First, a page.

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PcrH of Pseudomonas aeruginosa is essential for secretion and assembly of the type III translocon
Umeå University, Faculty of Medicine, Molecular Biology.
Umeå University, Faculty of Medicine, Molecular Biology.
Umeå University, Faculty of Medicine, Molecular Biology.
2003 (English)In: Journal of Infectious Diseases, ISSN 0022-1899, E-ISSN 1537-6613, Vol. 188, no 12, 1909-1921 p.Article in journal (Refereed) Published
Abstract [en]

Pseudomonas aeruginosa harbors a type III secretion system that translocates antihost effectors into an infected eukaryotic cell. PcrH is a key component of type III secretion in this essential virulence strategy. In the absence of PcrH, P. aeruginosa is translocation deficient because of a specific reduction in presecretory stability and subsequent secretion of PopB and PopD, 2 proteins essential for the translocation process. PcrH exerts this chaperone function by binding directly to PopB and PopD. Consistent with the genetic relatedness of PcrH with LcrH of pathogenic Yersinia species, these proteins are functionally interchangeable with respect to their ability to complement the translocation defect associated with either a lcrH or pcrH null mutant, respectively. Thus, the translocator class of chaperones performs a critical function in ensuring the assembly of a translocation competent type III secreton. Finally, unlike the regulatory roles of other translocator-class chaperones (e.g., LcrH, SicA of Salmonella enterica, and IpgC of Shigella species), in vitro regulation of P. aeruginosa type III secretion does not involve PcrH.

Place, publisher, year, edition, pages
2003. Vol. 188, no 12, 1909-1921 p.
National Category
Medical and Health Sciences
Identifiers
URN: urn:nbn:se:umu:diva-4146DOI: 10.1086/379898PubMedID: 14673772OAI: oai:DiVA.org:umu-4146DiVA: diva2:143127
Available from: 2004-10-06 Created: 2004-10-06 Last updated: 2017-12-14Bibliographically approved
In thesis
1. Type III secretion- the various functions of the translocon operon in bacterial pathogenesis
Open this publication in new window or tab >>Type III secretion- the various functions of the translocon operon in bacterial pathogenesis
2004 (English)Doctoral thesis, comprehensive summary (Other academic)
Abstract [en]

In order to establish colonisation of a human host, pathogenic Yersinia use a type III protein secretion system to directly intoxicate host immune cells. Activation of this system requires target cell contact and is a highly regulated process. Both the intoxication and regulation events depend on the lcrGVHyopBD translocon operon, which is highly conserved in many bacterial pathogens. In this study, the role of individual operon members was analysed and functional domains identified by using the highly homologous pcrGVHpopBD operon of P. aeruginosa as a comparative tool.

Yersinia spp. and P. aeruginosa were shown to form translocation pores of a similar size that promoted equally efficient protein delivery. A strong dependency on interactions between native translocator(s) in protein delivery was revealed, suggesting that each pathogen has delicately fine-tuned this process to suit its own infection niche. In particular, the C-terminus of YopD was shown to possess functional specificity for effector delivery in Yersinia that could not be conferred by the comparable region in homologous PopD. Moreover, a role for LcrV and PcrV in substrate recognition during the protein delivery process was excluded.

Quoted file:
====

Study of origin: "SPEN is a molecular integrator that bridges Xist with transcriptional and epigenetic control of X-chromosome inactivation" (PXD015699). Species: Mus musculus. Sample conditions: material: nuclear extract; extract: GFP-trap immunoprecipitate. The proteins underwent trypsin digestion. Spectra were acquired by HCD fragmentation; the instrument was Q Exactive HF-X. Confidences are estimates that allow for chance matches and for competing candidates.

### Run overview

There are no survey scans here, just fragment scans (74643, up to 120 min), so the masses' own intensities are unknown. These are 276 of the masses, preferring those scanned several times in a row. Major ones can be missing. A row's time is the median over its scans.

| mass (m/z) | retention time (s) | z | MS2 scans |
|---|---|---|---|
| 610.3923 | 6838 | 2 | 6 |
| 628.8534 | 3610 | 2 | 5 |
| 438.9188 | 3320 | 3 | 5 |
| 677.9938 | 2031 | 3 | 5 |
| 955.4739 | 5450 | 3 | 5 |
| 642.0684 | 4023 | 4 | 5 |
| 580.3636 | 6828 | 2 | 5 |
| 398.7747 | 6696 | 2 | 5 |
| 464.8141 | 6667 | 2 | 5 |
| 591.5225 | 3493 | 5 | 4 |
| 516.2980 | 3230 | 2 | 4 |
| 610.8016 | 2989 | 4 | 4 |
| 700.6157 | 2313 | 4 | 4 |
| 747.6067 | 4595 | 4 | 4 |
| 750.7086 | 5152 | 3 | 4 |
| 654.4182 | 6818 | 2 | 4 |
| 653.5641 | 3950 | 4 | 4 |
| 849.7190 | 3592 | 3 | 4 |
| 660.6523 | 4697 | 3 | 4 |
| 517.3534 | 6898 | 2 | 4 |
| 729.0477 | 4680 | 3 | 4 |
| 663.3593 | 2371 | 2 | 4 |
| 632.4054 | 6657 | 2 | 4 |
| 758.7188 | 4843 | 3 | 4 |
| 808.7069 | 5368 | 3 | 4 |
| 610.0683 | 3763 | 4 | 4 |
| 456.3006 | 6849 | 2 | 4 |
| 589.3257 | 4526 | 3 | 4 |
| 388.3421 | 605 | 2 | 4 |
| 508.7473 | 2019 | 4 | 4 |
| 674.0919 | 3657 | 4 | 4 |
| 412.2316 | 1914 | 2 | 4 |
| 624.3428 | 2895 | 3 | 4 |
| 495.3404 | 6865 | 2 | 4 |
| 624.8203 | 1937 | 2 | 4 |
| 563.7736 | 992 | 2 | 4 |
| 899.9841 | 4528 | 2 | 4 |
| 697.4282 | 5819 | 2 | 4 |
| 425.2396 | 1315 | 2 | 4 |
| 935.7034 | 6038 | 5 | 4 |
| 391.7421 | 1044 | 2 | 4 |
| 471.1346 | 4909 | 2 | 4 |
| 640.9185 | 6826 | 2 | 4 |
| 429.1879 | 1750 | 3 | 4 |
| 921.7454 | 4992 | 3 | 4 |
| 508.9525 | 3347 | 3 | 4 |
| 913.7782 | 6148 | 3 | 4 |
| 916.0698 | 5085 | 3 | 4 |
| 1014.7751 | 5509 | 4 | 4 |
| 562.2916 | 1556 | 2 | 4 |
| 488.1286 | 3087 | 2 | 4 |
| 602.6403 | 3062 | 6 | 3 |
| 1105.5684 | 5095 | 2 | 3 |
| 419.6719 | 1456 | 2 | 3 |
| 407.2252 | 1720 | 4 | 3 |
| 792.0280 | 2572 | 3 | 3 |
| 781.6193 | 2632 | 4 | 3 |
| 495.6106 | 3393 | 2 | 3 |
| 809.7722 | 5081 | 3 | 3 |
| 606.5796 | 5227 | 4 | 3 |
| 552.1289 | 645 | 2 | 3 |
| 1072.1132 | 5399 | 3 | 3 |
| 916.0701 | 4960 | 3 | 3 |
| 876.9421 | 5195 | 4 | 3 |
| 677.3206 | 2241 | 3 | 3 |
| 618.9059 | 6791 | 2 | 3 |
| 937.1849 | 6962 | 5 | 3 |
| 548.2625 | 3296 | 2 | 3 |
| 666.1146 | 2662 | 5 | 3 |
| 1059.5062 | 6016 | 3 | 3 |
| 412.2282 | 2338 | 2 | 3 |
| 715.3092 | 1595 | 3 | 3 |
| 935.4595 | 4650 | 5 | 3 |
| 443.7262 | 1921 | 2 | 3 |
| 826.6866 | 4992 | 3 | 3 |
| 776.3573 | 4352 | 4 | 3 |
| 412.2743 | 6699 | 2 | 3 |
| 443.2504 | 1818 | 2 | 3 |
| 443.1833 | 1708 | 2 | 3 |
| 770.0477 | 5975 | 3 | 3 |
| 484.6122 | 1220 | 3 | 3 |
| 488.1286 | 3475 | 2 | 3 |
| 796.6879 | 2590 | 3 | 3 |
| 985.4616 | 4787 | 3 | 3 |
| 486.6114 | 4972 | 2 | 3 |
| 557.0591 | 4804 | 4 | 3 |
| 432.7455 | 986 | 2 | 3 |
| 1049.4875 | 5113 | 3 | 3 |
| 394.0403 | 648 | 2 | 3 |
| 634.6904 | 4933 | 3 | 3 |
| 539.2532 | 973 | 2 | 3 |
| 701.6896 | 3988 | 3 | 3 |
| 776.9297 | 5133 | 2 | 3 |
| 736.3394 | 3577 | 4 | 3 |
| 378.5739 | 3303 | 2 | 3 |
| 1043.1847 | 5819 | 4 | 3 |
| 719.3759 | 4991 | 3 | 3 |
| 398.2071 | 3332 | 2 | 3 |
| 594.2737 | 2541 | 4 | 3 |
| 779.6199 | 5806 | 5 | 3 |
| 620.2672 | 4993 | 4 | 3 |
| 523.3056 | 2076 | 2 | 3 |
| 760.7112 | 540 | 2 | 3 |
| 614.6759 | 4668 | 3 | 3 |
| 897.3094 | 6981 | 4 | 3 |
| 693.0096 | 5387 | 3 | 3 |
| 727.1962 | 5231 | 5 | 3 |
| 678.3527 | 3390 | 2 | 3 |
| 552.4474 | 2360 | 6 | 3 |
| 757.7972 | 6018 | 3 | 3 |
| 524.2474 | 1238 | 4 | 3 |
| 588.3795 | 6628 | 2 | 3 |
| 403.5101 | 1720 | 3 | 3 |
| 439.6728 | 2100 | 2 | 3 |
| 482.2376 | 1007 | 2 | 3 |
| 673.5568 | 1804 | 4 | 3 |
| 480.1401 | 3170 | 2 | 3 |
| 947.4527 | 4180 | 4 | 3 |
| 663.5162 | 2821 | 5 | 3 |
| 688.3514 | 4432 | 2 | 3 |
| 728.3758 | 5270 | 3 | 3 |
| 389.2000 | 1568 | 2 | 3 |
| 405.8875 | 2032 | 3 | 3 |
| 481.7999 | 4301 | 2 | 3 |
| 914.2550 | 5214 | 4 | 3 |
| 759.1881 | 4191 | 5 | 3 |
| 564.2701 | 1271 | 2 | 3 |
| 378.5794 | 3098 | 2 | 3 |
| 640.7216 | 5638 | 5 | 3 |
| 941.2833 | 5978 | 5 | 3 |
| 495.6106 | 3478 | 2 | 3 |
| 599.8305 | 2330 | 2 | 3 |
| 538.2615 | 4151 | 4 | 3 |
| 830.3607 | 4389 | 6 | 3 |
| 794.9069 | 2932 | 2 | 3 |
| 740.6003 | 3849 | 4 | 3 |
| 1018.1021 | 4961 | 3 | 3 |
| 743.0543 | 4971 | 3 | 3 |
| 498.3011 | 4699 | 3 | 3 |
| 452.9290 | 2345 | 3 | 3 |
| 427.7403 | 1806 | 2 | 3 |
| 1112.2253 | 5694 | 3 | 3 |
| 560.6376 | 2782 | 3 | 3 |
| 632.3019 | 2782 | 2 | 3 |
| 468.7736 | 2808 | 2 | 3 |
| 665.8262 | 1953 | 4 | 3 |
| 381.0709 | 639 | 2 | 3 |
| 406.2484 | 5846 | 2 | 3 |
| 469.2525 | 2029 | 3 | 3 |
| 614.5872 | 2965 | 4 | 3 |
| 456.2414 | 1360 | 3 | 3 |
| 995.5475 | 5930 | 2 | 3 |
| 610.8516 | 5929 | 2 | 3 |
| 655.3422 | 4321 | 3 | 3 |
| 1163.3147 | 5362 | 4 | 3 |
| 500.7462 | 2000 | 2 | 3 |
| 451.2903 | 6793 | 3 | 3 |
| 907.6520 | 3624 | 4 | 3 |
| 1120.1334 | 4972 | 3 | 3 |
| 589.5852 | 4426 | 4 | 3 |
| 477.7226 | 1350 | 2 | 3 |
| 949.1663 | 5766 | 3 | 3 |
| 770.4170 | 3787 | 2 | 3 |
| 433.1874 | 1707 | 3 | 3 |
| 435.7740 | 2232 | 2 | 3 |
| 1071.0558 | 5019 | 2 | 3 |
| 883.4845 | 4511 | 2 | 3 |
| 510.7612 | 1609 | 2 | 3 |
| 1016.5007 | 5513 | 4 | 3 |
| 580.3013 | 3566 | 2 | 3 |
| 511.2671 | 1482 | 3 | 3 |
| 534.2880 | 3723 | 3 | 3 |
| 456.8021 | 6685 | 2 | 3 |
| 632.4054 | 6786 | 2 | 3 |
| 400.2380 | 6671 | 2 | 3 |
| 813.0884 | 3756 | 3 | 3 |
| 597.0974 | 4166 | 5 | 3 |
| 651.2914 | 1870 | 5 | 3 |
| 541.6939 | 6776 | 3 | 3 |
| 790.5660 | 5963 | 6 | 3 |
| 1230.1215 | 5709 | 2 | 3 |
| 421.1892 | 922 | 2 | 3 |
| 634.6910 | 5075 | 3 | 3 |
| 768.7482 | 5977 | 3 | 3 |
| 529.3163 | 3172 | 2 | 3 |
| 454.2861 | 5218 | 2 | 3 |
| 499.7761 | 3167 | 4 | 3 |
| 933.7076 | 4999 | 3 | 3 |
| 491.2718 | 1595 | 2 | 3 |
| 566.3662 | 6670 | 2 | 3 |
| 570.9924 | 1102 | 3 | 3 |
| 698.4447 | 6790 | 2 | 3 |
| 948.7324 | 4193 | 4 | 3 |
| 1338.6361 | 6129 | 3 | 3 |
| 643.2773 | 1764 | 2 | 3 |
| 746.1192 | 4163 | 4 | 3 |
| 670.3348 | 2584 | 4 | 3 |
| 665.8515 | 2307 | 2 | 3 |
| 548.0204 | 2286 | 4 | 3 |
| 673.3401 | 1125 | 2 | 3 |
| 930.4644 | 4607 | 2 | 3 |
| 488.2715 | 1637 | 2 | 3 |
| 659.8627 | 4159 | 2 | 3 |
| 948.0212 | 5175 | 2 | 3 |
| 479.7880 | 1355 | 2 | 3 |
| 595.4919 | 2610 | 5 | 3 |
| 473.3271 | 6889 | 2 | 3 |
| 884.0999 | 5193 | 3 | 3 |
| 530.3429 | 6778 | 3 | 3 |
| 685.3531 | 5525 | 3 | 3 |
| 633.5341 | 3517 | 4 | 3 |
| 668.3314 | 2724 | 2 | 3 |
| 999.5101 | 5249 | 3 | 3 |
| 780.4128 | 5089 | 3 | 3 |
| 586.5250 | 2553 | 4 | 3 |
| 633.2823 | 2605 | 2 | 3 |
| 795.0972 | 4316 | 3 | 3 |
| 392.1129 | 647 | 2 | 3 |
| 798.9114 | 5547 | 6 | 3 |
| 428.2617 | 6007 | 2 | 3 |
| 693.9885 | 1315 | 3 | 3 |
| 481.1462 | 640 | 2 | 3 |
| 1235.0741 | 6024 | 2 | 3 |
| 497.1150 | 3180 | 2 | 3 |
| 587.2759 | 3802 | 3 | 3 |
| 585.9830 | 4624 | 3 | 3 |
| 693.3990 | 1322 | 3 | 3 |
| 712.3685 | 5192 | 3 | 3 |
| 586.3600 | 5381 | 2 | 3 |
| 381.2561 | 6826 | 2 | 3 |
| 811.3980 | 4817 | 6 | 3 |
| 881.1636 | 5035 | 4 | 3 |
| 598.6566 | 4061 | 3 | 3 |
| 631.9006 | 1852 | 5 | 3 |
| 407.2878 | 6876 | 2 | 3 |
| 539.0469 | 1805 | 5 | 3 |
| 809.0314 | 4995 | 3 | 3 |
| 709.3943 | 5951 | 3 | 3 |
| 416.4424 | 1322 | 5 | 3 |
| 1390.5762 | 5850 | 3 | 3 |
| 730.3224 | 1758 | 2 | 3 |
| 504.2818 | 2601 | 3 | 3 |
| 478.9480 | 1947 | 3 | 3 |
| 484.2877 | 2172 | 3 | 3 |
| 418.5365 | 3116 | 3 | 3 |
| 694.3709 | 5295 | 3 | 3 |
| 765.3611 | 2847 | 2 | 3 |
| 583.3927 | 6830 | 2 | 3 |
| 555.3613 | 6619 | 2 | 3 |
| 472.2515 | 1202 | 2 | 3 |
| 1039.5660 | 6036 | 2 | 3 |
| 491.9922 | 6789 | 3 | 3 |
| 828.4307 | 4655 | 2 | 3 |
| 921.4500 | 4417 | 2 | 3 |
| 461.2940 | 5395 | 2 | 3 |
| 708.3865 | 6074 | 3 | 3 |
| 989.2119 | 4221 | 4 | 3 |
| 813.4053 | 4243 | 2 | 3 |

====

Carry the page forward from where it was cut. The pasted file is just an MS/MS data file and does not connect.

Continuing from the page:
The N-terminus of LcrH was recognized as a unique regulatory domain, mediating formation of LcrH-YscY regulatory complexes in Yersinia, while equivalent complexes with analogous proteins were not formed in P. aeruginosa. These results compliment the idea that a negative regulatory pathway involving LcrH, YopD, LcrQ and YscY is unique to Yersinia.

Finally, PcrH was identified as a new member of the translocator class of chaperones, being essential for assembly of a functional PopB/PopD mediated translocon in P. aeruginosa. However, in contrast to the other members of this family, PcrH was dispensable for type III regulation. Moreover, both LcrH and PcrH were shown to possess tetratricopeptide repeats crucial for their chaperone function. One tetratricopeptide repeat mutant in LcrH was even isolated that failed to secrete both YopB and YopD substrates, even though stability was maintained. This demonstrates for the first time that LcrH has a role in substrate secretion in addition to its critical role in promoting substrate stability.

Place, publisher, year, edition, pages
Umeå: Molekylärbiologi, 2004. 82 p.
Keyword
Molecular biology, Yersinia, Pseudomonas aeruginosa, type III secretion, chaperone, translocation, regulation, lcrGVHyopBD, pcrGVHpopBD, Molekylärbiologi
National Category
Biochemistry and Molecular Biology
Research subject
Molecular Biology
Identifiers
urn:nbn:se:umu:diva-331 (URN)91-7305-712-6 (ISBN)
Public defence
2004-11-05, Major Groove, 6L, NUS, Umeå Universitet, 90187, Umeå, 09:00
Opponent
Supervisors
Available from: 2004-10-06 Created: 2004-10-06Bibliographically approved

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